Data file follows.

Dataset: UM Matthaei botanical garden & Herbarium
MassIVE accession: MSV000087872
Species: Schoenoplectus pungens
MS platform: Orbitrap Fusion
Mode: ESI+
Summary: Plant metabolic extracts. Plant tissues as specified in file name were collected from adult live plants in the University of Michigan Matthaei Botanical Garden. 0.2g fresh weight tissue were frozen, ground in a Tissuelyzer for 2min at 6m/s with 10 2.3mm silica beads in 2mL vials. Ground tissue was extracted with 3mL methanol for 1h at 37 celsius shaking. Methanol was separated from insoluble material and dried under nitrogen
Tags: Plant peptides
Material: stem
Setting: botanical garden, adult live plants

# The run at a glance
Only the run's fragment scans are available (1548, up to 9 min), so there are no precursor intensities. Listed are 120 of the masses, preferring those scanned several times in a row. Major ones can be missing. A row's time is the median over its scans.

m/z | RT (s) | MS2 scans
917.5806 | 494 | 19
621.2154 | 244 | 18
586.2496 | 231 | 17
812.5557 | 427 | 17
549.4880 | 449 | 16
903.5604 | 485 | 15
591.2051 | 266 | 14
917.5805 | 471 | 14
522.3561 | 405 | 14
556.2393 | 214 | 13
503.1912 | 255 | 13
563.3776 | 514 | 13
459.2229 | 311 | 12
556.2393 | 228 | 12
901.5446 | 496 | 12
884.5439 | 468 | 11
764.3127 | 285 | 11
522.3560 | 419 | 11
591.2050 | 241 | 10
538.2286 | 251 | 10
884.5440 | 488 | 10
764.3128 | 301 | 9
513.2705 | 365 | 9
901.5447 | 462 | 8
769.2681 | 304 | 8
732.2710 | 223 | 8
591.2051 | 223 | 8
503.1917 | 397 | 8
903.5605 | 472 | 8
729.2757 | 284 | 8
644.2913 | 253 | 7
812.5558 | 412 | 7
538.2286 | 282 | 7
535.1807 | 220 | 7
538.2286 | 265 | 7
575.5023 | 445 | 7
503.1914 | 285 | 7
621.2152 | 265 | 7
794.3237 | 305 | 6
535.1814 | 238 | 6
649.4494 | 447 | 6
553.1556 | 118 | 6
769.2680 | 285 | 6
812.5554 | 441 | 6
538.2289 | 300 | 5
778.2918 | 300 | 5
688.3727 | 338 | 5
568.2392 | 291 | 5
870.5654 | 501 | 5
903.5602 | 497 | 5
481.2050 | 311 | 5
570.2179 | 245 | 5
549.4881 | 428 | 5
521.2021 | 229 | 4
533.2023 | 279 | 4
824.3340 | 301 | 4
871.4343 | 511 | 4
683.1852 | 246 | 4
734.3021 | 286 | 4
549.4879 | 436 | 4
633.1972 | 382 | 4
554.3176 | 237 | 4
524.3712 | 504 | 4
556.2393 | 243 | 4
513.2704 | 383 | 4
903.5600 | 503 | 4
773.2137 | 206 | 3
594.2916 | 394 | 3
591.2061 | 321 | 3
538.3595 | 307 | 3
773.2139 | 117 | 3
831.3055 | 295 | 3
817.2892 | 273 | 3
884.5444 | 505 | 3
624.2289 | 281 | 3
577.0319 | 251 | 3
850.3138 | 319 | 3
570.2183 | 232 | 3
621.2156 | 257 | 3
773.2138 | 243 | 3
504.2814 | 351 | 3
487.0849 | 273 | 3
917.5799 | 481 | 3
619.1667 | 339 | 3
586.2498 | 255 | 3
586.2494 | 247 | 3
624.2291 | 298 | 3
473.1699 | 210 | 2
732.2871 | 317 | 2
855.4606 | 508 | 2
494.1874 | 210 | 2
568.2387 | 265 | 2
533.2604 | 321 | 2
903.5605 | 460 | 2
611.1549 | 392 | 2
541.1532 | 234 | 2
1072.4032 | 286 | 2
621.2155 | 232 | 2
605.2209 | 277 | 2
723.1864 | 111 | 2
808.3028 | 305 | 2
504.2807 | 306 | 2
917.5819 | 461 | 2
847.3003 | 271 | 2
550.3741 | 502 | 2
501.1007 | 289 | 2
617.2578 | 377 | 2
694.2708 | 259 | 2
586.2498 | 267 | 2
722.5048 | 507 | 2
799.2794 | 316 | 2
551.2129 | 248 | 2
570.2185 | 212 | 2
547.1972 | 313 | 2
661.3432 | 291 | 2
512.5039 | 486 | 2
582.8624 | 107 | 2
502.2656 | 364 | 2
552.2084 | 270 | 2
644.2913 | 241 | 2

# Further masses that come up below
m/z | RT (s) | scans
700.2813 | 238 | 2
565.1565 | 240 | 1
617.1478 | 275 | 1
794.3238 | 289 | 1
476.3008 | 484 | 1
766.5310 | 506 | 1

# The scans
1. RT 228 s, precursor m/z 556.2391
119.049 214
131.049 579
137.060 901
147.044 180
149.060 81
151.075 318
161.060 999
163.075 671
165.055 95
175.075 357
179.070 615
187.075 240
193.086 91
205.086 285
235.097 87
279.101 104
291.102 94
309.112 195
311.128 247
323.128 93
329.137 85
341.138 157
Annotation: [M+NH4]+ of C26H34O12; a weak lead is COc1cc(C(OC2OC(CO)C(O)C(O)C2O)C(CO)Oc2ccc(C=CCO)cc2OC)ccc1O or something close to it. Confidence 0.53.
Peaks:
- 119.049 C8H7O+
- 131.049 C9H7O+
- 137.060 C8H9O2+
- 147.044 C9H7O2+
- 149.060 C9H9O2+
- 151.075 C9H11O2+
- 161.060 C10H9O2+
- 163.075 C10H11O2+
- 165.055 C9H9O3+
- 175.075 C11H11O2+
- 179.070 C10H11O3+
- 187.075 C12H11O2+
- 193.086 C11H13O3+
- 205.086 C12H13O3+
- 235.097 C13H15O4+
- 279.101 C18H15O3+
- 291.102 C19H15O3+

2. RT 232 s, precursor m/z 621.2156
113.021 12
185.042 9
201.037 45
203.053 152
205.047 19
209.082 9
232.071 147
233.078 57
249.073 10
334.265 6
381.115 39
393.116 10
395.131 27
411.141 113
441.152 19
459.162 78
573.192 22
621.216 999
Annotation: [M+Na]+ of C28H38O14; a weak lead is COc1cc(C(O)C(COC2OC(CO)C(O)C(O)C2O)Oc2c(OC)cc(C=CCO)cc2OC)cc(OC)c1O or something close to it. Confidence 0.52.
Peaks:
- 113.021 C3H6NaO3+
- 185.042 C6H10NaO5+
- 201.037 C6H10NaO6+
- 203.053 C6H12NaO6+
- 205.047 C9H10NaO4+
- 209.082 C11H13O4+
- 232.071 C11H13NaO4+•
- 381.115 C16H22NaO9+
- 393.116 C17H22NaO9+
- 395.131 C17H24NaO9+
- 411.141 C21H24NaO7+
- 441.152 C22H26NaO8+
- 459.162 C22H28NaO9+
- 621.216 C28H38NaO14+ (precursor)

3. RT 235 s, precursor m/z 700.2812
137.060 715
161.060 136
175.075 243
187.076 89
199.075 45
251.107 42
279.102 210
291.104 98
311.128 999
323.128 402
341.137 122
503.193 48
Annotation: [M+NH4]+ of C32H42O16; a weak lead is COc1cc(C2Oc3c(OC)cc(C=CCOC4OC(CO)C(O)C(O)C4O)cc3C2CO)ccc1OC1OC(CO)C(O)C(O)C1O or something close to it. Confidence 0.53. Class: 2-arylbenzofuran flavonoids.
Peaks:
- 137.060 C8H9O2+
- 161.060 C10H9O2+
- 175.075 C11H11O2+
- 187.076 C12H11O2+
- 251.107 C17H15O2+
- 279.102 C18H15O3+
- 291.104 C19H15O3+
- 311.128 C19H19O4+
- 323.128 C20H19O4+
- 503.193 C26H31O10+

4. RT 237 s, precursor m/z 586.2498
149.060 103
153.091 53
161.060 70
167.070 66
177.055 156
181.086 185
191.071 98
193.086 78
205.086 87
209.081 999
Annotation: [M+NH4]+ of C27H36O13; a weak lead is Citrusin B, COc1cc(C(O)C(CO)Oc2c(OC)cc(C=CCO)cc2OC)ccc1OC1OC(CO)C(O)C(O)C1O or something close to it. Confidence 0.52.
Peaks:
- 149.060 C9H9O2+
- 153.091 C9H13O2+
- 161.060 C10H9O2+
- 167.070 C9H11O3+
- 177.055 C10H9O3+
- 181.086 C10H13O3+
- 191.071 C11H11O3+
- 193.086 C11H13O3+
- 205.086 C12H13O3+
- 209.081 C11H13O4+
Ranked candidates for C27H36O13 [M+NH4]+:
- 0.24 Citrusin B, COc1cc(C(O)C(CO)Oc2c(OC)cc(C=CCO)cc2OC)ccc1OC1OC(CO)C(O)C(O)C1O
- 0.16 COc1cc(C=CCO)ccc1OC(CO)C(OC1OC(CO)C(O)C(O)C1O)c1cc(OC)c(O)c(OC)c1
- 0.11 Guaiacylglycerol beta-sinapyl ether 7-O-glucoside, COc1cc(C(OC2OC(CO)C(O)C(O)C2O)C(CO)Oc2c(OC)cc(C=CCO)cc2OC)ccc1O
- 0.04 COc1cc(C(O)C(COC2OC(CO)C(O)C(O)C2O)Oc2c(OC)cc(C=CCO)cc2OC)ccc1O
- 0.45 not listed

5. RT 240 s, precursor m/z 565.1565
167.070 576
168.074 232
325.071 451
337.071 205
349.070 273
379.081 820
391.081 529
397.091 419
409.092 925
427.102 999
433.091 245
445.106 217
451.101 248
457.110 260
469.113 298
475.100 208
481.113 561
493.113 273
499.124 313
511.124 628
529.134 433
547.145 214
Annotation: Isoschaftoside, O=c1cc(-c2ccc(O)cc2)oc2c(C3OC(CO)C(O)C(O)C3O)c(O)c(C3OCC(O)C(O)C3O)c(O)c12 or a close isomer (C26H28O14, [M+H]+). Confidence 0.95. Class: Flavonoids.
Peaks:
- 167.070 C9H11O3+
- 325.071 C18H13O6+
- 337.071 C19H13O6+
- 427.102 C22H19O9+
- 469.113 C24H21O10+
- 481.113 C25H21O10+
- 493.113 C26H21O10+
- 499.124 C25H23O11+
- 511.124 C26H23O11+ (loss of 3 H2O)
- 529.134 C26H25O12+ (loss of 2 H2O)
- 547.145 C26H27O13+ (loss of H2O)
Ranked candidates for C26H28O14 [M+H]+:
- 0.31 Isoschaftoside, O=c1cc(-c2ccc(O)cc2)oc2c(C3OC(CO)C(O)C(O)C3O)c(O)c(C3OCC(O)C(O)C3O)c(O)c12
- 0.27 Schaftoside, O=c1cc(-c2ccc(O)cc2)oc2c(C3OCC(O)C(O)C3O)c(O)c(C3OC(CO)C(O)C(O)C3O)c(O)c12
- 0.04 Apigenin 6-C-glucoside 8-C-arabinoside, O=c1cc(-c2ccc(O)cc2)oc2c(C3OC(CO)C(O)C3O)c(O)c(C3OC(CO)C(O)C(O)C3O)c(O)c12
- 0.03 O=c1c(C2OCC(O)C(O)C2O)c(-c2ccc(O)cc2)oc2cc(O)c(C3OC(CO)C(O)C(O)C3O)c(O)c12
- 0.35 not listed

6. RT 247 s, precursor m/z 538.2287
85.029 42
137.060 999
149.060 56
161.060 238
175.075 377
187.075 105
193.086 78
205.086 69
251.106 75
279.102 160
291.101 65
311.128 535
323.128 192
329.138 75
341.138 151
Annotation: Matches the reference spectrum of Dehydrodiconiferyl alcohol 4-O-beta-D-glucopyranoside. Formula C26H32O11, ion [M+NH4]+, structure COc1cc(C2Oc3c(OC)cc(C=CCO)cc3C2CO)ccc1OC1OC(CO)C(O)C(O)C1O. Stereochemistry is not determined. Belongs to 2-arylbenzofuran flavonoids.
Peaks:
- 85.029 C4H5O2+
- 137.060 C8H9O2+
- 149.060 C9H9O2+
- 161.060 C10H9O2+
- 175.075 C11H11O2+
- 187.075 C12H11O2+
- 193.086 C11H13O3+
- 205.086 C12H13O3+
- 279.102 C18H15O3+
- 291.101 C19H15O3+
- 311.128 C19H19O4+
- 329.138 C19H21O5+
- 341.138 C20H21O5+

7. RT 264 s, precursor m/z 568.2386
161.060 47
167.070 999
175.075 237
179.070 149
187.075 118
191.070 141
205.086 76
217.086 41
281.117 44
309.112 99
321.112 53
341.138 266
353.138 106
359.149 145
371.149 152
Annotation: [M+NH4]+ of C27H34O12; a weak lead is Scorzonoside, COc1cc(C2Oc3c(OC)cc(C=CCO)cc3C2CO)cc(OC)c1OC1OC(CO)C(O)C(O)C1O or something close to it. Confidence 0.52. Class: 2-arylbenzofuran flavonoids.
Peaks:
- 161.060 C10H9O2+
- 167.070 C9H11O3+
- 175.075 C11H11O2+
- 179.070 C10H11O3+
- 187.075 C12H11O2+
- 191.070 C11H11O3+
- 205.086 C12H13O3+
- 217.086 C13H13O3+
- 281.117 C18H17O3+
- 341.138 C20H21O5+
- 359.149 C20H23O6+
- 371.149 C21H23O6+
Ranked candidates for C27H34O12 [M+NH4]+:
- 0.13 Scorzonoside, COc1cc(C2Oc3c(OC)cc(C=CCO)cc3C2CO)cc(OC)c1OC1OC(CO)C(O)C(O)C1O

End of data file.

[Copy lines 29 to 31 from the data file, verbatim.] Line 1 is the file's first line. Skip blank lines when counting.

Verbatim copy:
764.3127 | 285 | 11
522.3560 | 419 | 11
591.2050 | 241 | 10